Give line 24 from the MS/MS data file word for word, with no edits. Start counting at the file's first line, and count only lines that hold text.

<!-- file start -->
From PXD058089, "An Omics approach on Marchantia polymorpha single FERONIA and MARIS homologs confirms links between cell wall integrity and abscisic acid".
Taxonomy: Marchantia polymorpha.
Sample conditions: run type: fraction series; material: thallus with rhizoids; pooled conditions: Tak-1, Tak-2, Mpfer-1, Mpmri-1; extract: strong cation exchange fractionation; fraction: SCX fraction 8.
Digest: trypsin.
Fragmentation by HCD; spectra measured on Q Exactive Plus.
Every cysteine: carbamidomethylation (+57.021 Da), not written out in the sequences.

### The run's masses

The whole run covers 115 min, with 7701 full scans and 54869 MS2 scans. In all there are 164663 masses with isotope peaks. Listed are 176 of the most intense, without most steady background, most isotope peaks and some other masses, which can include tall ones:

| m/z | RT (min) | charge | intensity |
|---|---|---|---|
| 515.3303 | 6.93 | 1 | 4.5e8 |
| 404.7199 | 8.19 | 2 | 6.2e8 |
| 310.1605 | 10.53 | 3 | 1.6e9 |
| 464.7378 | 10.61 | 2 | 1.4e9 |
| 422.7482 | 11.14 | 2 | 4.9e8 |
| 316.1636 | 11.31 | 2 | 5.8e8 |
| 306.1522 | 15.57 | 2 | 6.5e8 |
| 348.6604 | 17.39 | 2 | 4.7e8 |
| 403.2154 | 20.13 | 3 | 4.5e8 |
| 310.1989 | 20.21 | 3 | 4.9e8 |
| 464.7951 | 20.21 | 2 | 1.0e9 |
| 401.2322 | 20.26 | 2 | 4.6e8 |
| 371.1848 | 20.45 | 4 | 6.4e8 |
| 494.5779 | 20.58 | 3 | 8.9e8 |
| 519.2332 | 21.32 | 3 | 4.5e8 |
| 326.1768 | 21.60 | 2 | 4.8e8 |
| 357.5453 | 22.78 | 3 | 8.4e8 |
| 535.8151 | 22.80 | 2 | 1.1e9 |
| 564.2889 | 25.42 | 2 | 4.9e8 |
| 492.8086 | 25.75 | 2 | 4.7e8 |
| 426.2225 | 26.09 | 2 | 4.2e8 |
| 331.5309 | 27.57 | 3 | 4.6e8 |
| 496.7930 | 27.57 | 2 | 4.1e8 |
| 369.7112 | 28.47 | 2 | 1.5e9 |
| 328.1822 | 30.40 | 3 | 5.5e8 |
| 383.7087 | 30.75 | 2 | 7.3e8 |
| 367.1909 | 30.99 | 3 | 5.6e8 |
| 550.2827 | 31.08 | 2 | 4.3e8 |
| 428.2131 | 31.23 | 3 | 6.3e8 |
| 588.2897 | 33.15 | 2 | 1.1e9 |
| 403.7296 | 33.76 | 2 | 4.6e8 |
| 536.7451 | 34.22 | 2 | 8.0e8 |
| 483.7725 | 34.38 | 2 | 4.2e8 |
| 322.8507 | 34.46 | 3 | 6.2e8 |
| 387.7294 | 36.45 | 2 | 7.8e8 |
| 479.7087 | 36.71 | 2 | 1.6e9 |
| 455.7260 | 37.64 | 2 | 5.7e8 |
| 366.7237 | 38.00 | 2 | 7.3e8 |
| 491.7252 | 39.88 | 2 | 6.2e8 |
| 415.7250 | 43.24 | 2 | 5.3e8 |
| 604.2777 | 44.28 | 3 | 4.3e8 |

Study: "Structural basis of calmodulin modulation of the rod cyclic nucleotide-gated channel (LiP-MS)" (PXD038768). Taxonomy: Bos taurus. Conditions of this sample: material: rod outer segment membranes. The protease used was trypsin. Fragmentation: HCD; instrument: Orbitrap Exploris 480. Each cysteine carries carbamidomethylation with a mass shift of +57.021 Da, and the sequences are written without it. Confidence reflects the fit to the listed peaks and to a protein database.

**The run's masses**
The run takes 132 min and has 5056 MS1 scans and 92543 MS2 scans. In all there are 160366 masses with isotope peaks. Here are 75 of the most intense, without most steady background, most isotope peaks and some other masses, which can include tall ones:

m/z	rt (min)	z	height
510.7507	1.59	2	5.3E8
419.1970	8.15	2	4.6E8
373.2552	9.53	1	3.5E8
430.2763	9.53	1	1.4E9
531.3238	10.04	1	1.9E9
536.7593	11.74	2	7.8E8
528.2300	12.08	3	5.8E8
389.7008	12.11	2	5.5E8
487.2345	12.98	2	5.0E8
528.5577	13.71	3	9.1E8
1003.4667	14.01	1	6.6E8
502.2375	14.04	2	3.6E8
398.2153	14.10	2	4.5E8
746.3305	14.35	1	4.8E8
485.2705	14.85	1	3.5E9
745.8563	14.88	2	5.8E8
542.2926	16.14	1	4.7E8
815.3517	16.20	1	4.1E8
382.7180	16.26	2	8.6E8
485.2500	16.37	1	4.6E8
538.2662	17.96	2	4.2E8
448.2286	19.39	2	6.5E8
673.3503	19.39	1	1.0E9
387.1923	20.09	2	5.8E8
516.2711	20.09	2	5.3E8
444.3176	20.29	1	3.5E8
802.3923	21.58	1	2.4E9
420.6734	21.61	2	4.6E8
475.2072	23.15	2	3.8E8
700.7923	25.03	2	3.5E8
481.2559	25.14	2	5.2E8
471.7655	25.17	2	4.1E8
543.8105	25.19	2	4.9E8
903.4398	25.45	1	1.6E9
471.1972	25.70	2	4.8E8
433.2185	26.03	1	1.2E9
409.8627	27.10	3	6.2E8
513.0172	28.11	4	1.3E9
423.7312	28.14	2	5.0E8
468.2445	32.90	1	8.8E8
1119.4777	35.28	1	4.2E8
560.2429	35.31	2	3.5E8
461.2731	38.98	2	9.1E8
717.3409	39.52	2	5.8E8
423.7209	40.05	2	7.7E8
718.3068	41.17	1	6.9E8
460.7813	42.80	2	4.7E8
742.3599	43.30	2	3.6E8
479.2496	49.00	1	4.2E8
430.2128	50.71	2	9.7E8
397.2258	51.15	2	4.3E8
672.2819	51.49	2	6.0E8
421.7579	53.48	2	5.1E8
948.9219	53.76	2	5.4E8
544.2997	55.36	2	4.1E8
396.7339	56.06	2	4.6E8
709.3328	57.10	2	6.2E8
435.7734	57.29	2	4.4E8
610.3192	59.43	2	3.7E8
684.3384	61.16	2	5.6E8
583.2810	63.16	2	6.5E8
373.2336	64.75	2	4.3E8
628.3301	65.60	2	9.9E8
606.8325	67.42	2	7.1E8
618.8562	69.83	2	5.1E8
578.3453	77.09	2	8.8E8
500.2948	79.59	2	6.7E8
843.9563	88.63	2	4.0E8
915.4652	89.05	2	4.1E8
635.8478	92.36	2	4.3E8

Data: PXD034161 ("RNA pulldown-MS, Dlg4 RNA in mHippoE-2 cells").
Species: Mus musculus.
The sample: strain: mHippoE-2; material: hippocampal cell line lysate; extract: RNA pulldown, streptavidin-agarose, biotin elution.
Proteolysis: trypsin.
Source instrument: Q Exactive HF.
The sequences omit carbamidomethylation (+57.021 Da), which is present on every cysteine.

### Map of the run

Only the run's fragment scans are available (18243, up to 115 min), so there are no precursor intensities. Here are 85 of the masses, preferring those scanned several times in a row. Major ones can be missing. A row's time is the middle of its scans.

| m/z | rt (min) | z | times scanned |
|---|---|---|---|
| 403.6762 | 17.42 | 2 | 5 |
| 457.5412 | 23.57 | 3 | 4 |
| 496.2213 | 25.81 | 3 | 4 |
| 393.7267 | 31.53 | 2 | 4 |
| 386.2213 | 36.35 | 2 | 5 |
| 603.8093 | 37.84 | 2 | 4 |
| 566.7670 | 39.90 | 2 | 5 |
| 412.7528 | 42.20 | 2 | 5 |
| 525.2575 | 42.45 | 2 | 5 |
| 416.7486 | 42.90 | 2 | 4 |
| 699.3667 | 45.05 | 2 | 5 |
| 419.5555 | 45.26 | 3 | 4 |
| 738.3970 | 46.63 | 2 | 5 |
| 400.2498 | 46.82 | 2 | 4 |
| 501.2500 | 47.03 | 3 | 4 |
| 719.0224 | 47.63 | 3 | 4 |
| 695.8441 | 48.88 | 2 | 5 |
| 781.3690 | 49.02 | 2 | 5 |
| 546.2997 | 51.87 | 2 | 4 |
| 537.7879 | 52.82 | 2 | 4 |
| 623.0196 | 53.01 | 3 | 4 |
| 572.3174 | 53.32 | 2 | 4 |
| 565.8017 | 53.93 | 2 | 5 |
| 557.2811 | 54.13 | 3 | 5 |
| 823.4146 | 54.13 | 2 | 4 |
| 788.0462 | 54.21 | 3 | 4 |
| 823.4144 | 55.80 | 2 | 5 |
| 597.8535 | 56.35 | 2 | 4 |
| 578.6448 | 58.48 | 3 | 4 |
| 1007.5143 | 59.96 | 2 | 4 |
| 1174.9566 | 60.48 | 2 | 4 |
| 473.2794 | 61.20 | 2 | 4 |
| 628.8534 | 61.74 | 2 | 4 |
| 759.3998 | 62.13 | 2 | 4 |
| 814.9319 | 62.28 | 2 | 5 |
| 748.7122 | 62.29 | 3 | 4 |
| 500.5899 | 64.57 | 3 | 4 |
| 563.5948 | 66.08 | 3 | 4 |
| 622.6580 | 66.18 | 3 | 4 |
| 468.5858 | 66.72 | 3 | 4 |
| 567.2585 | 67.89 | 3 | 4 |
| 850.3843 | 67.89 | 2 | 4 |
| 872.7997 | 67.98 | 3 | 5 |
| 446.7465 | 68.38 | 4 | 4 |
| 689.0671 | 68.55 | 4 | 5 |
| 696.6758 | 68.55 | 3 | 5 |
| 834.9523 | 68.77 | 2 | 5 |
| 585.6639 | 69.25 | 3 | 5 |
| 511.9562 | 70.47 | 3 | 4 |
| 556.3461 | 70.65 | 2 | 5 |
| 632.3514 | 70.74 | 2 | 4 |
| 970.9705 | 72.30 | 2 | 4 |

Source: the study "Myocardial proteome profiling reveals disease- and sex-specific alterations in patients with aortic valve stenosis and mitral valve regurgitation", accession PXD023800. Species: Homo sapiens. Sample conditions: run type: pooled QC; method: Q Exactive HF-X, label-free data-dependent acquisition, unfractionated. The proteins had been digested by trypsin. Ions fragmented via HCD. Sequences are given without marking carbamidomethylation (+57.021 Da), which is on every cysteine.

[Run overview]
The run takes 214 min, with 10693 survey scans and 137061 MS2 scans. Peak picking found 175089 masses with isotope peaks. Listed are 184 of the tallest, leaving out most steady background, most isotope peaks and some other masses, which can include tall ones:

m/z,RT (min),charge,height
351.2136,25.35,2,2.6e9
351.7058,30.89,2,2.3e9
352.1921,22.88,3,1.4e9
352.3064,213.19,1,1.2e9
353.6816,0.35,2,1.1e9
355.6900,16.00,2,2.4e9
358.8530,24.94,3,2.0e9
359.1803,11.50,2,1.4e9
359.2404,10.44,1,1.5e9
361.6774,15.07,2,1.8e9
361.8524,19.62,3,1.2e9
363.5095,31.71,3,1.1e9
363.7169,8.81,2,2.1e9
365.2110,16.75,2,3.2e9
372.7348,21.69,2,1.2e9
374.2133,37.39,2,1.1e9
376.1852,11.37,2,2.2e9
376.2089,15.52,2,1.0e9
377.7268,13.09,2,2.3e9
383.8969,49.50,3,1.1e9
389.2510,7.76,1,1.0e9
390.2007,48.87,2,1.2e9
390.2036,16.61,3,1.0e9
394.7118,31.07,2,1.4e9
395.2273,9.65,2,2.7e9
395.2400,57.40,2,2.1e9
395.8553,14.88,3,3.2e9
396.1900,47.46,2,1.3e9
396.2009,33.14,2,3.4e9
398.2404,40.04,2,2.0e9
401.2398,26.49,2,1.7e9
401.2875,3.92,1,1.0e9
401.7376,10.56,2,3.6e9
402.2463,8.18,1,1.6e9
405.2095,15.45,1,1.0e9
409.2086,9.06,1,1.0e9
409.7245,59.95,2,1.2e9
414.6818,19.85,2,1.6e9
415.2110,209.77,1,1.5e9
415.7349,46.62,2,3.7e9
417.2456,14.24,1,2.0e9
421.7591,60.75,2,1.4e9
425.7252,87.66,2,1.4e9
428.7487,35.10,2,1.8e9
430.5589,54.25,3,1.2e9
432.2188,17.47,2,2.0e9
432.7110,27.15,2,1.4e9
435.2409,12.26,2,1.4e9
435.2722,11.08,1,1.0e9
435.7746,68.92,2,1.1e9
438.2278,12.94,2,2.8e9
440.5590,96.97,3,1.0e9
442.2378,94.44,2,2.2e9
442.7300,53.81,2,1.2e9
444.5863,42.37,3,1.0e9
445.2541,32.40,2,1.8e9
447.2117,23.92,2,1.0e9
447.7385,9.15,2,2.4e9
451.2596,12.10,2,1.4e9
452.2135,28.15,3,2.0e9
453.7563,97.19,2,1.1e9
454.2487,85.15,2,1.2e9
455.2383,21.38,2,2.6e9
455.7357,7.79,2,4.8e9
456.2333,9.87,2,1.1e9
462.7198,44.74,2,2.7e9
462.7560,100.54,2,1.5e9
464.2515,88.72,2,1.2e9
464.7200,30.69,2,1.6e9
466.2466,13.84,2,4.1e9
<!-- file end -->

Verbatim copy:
| 494.5779 | 20.58 | 3 | 8.9e8 |